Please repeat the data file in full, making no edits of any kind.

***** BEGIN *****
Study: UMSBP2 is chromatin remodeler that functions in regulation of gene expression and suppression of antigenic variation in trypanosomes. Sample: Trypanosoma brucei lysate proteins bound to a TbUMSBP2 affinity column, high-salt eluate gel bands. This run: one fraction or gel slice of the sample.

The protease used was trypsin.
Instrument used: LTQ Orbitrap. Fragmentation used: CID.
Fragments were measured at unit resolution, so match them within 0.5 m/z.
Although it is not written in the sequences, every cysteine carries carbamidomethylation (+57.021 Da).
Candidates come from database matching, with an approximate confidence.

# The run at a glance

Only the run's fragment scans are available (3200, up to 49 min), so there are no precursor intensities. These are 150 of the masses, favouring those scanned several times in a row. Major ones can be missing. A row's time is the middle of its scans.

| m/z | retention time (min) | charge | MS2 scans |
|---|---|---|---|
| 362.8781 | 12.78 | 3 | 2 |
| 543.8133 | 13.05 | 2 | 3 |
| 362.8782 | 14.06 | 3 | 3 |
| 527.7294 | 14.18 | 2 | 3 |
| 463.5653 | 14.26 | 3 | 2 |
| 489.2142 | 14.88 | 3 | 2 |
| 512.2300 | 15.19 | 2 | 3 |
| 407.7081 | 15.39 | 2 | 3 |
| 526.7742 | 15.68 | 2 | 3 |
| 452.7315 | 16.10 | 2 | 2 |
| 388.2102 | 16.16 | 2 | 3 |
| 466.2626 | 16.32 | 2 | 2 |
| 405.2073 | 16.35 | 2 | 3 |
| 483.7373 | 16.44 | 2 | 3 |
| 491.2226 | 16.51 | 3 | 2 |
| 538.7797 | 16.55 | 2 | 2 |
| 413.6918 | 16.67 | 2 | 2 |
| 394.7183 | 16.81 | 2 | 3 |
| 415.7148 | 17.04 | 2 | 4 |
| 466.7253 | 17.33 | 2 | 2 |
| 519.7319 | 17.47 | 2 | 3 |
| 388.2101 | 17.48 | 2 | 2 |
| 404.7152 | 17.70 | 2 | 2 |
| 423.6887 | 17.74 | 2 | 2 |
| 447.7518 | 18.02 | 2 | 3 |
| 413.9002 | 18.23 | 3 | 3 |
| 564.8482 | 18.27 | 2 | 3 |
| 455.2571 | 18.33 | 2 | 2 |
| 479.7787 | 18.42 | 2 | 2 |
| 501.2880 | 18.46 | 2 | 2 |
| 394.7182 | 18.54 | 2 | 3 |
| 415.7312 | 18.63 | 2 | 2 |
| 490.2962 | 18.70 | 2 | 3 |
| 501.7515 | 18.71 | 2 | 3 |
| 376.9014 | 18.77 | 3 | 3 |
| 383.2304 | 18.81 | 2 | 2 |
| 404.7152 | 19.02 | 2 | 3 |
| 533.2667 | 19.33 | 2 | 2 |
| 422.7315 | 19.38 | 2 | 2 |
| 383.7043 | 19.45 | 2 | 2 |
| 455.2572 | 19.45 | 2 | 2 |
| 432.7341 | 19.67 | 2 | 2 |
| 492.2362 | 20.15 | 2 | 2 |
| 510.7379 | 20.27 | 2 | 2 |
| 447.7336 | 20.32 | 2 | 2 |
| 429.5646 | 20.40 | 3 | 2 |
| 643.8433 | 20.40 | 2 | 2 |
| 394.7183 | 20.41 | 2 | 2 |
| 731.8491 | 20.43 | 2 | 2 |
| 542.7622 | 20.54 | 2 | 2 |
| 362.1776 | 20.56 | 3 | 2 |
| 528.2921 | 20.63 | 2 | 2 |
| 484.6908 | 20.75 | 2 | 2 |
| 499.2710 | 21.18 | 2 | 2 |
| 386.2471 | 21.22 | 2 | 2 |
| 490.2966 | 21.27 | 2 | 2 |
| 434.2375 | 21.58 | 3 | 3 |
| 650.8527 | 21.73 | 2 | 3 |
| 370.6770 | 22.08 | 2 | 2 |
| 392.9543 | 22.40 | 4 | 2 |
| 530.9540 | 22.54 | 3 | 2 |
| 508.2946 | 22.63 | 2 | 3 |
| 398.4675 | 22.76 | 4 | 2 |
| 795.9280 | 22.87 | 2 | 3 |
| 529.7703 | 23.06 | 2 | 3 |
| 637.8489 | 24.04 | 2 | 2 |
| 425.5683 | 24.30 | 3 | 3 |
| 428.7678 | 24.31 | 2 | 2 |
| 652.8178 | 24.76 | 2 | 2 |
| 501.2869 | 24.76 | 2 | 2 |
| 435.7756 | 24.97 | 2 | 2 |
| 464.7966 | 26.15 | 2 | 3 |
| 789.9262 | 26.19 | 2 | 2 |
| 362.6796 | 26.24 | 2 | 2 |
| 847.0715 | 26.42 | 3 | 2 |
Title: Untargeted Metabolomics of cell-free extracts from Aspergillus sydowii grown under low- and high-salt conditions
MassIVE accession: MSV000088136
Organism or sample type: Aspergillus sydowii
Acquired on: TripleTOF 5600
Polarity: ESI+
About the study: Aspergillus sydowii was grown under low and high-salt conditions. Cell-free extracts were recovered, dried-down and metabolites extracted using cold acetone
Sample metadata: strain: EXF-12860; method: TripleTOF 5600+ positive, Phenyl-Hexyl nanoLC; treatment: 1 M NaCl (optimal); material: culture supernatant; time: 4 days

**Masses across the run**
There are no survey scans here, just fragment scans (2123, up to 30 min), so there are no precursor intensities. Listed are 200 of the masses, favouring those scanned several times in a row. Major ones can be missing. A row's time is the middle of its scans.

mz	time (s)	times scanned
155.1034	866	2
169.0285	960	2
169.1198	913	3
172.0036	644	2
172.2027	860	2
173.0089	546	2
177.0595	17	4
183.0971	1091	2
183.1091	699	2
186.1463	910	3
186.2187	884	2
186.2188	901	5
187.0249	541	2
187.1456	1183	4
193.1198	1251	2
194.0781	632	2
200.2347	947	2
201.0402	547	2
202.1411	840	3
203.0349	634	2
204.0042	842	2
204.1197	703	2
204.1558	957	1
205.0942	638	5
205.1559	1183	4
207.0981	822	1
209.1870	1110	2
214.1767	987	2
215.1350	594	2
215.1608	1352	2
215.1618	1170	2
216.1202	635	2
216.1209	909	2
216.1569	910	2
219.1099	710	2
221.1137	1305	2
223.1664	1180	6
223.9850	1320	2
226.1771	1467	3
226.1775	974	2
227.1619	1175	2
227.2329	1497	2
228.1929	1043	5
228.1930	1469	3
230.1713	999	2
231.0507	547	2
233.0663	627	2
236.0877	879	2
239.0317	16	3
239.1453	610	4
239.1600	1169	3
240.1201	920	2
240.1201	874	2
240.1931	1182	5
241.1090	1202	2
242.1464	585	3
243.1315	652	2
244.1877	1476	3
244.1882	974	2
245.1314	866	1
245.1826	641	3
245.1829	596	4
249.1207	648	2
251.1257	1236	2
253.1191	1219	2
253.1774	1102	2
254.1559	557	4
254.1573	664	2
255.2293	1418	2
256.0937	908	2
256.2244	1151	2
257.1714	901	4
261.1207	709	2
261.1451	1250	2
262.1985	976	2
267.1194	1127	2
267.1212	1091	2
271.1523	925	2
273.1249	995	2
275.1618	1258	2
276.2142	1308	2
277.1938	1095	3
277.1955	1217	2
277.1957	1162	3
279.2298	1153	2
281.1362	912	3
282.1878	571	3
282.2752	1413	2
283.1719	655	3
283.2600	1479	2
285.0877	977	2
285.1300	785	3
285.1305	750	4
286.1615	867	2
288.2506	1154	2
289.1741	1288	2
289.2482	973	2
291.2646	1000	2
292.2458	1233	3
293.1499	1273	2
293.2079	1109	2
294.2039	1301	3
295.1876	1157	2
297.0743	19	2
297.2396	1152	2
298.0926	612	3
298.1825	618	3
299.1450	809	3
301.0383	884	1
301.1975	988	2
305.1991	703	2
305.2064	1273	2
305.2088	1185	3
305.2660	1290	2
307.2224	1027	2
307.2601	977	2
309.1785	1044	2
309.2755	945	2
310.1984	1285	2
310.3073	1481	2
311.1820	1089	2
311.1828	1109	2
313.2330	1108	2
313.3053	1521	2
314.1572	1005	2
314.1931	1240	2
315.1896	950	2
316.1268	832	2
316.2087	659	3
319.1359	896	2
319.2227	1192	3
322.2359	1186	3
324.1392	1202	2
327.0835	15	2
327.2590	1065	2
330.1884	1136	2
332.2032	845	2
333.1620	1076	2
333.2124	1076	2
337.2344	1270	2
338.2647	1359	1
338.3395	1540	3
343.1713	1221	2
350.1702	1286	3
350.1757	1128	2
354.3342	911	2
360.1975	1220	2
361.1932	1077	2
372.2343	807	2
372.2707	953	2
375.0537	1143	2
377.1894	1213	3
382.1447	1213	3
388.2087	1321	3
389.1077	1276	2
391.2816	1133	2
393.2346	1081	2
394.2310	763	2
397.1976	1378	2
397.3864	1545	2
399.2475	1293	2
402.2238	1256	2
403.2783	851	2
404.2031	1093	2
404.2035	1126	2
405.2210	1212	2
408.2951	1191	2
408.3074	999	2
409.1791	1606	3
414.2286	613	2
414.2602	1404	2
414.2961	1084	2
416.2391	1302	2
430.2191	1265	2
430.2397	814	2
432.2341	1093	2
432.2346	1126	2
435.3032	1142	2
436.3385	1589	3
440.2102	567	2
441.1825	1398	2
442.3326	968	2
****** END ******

Study: UMSBP2 is chromatin remodeler that functions in regulation of gene expression and suppression of antigenic variation in trypanosomes. Sample: Trypanosoma brucei lysate proteins bound to a TbUMSBP2 affinity column, high-salt eluate gel bands. This run: one fraction or gel slice of the sample.

The protease used was trypsin.
Instrument used: LTQ Orbitrap. Fragmentation used: CID.
Fragments were measured at unit resolution, so match them within 0.5 m/z.
Although it is not written in the sequences, every cysteine carries carbamidomethylation (+57.021 Da).
Candidates come from database matching, with an approximate confidence.

# The run at a glance

Only the run's fragment scans are available (3200, up to 49 min), so there are no precursor intensities. These are 150 of the masses, favouring those scanned several times in a row. Major ones can be missing. A row's time is the middle of its scans.

| m/z | retention time (min) | charge | MS2 scans |
|---|---|---|---|
| 362.8781 | 12.78 | 3 | 2 |
| 543.8133 | 13.05 | 2 | 3 |
| 362.8782 | 14.06 | 3 | 3 |
| 527.7294 | 14.18 | 2 | 3 |
| 463.5653 | 14.26 | 3 | 2 |
| 489.2142 | 14.88 | 3 | 2 |
| 512.2300 | 15.19 | 2 | 3 |
| 407.7081 | 15.39 | 2 | 3 |
| 526.7742 | 15.68 | 2 | 3 |
| 452.7315 | 16.10 | 2 | 2 |
| 388.2102 | 16.16 | 2 | 3 |
| 466.2626 | 16.32 | 2 | 2 |
| 405.2073 | 16.35 | 2 | 3 |
| 483.7373 | 16.44 | 2 | 3 |
| 491.2226 | 16.51 | 3 | 2 |
| 538.7797 | 16.55 | 2 | 2 |
| 413.6918 | 16.67 | 2 | 2 |
| 394.7183 | 16.81 | 2 | 3 |
| 415.7148 | 17.04 | 2 | 4 |
| 466.7253 | 17.33 | 2 | 2 |
| 519.7319 | 17.47 | 2 | 3 |
| 388.2101 | 17.48 | 2 | 2 |
| 404.7152 | 17.70 | 2 | 2 |
| 423.6887 | 17.74 | 2 | 2 |
| 447.7518 | 18.02 | 2 | 3 |
| 413.9002 | 18.23 | 3 | 3 |
| 564.8482 | 18.27 | 2 | 3 |
| 455.2571 | 18.33 | 2 | 2 |
| 479.7787 | 18.42 | 2 | 2 |
| 501.2880 | 18.46 | 2 | 2 |
| 394.7182 | 18.54 | 2 | 3 |
| 415.7312 | 18.63 | 2 | 2 |
| 490.2962 | 18.70 | 2 | 3 |
| 501.7515 | 18.71 | 2 | 3 |
| 376.9014 | 18.77 | 3 | 3 |
| 383.2304 | 18.81 | 2 | 2 |
| 404.7152 | 19.02 | 2 | 3 |
| 533.2667 | 19.33 | 2 | 2 |
| 422.7315 | 19.38 | 2 | 2 |
| 383.7043 | 19.45 | 2 | 2 |
| 455.2572 | 19.45 | 2 | 2 |
| 432.7341 | 19.67 | 2 | 2 |
| 492.2362 | 20.15 | 2 | 2 |
| 510.7379 | 20.27 | 2 | 2 |
| 447.7336 | 20.32 | 2 | 2 |
| 429.5646 | 20.40 | 3 | 2 |
| 643.8433 | 20.40 | 2 | 2 |
| 394.7183 | 20.41 | 2 | 2 |
| 731.8491 | 20.43 | 2 | 2 |
| 542.7622 | 20.54 | 2 | 2 |
| 362.1776 | 20.56 | 3 | 2 |
| 528.2921 | 20.63 | 2 | 2 |
| 484.6908 | 20.75 | 2 | 2 |
| 499.2710 | 21.18 | 2 | 2 |
| 386.2471 | 21.22 | 2 | 2 |
| 490.2966 | 21.27 | 2 | 2 |
| 434.2375 | 21.58 | 3 | 3 |
| 650.8527 | 21.73 | 2 | 3 |
| 370.6770 | 22.08 | 2 | 2 |
| 392.9543 | 22.40 | 4 | 2 |
| 530.9540 | 22.54 | 3 | 2 |
| 508.2946 | 22.63 | 2 | 3 |
| 398.4675 | 22.76 | 4 | 2 |
| 795.9280 | 22.87 | 2 | 3 |
| 529.7703 | 23.06 | 2 | 3 |
| 637.8489 | 24.04 | 2 | 2 |
| 425.5683 | 24.30 | 3 | 3 |
| 428.7678 | 24.31 | 2 | 2 |
| 652.8178 | 24.76 | 2 | 2 |
| 501.2869 | 24.76 | 2 | 2 |
| 435.7756 | 24.97 | 2 | 2 |
| 464.7966 | 26.15 | 2 | 3 |
| 789.9262 | 26.19 | 2 | 2 |
| 362.6796 | 26.24 | 2 | 2 |
| 847.0715 | 26.42 | 3 | 2 |
Title: Untargeted Metabolomics of cell-free extracts from Aspergillus sydowii grown under low- and high-salt conditions
MassIVE accession: MSV000088136
Organism or sample type: Aspergillus sydowii
Acquired on: TripleTOF 5600
Polarity: ESI+
About the study: Aspergillus sydowii was grown under low and high-salt conditions. Cell-free extracts were recovered, dried-down and metabolites extracted using cold acetone
Sample metadata: strain: EXF-12860; method: TripleTOF 5600+ positive, Phenyl-Hexyl nanoLC; treatment: 1 M NaCl (optimal); material: culture supernatant; time: 4 days

**Masses across the run**
There are no survey scans here, just fragment scans (2123, up to 30 min), so there are no precursor intensities. Listed are 200 of the masses, favouring those scanned several times in a row. Major ones can be missing. A row's time is the middle of its scans.

mz	time (s)	times scanned
155.1034	866	2
169.0285	960	2
169.1198	913	3
172.0036	644	2
172.2027	860	2
173.0089	546	2
177.0595	17	4
183.0971	1091	2
183.1091	699	2
186.1463	910	3
186.2187	884	2
186.2188	901	5
187.0249	541	2
187.1456	1183	4
193.1198	1251	2
194.0781	632	2
200.2347	947	2
201.0402	547	2
202.1411	840	3
203.0349	634	2
204.0042	842	2
204.1197	703	2
204.1558	957	1
205.0942	638	5
205.1559	1183	4
207.0981	822	1
209.1870	1110	2
214.1767	987	2
215.1350	594	2
215.1608	1352	2
215.1618	1170	2
216.1202	635	2
216.1209	909	2
216.1569	910	2
219.1099	710	2
221.1137	1305	2
223.1664	1180	6
223.9850	1320	2
226.1771	1467	3
226.1775	974	2
227.1619	1175	2
227.2329	1497	2
228.1929	1043	5
228.1930	1469	3
230.1713	999	2
231.0507	547	2
233.0663	627	2
236.0877	879	2
239.0317	16	3
239.1453	610	4
239.1600	1169	3
240.1201	920	2
240.1201	874	2
240.1931	1182	5
241.1090	1202	2
242.1464	585	3
243.1315	652	2
244.1877	1476	3
244.1882	974	2
245.1314	866	1
245.1826	641	3
245.1829	596	4
249.1207	648	2
251.1257	1236	2
253.1191	1219	2
253.1774	1102	2
254.1559	557	4
254.1573	664	2
255.2293	1418	2
256.0937	908	2
256.2244	1151	2
257.1714	901	4
261.1207	709	2
261.1451	1250	2
262.1985	976	2
267.1194	1127	2
267.1212	1091	2
271.1523	925	2
273.1249	995	2
275.1618	1258	2
276.2142	1308	2
277.1938	1095	3
277.1955	1217	2
277.1957	1162	3
279.2298	1153	2
281.1362	912	3
282.1878	571	3
282.2752	1413	2
283.1719	655	3
283.2600	1479	2
285.0877	977	2
285.1300	785	3
285.1305	750	4
286.1615	867	2
288.2506	1154	2
289.1741	1288	2
289.2482	973	2
291.2646	1000	2
292.2458	1233	3
293.1499	1273	2
293.2079	1109	2
294.2039	1301	3
295.1876	1157	2
297.0743	19	2
297.2396	1152	2
298.0926	612	3
298.1825	618	3
299.1450	809	3
301.0383	884	1
301.1975	988	2
305.1991	703	2
305.2064	1273	2
305.2088	1185	3
305.2660	1290	2
307.2224	1027	2
307.2601	977	2
309.1785	1044	2
309.2755	945	2
310.1984	1285	2
310.3073	1481	2
311.1820	1089	2
311.1828	1109	2
313.2330	1108	2
313.3053	1521	2
314.1572	1005	2
314.1931	1240	2
315.1896	950	2
316.1268	832	2
316.2087	659	3
319.1359	896	2
319.2227	1192	3
322.2359	1186	3
324.1392	1202	2
327.0835	15	2
327.2590	1065	2
330.1884	1136	2
332.2032	845	2
333.1620	1076	2
333.2124	1076	2
337.2344	1270	2
338.2647	1359	1
338.3395	1540	3
343.1713	1221	2
350.1702	1286	3
350.1757	1128	2
354.3342	911	2
360.1975	1220	2
361.1932	1077	2
372.2343	807	2
372.2707	953	2
375.0537	1143	2
377.1894	1213	3
382.1447	1213	3
388.2087	1321	3
389.1077	1276	2
391.2816	1133	2
393.2346	1081	2
394.2310	763	2
397.1976	1378	2
397.3864	1545	2
399.2475	1293	2
402.2238	1256	2
403.2783	851	2
404.2031	1093	2
404.2035	1126	2
405.2210	1212	2
408.2951	1191	2
408.3074	999	2
409.1791	1606	3
414.2286	613	2
414.2602	1404	2
414.2961	1084	2
416.2391	1302	2
430.2191	1265	2
430.2397	814	2
432.2341	1093	2
432.2346	1126	2
435.3032	1142	2
436.3385	1589	3
440.2102	567	2
441.1825	1398	2
442.3326	968	2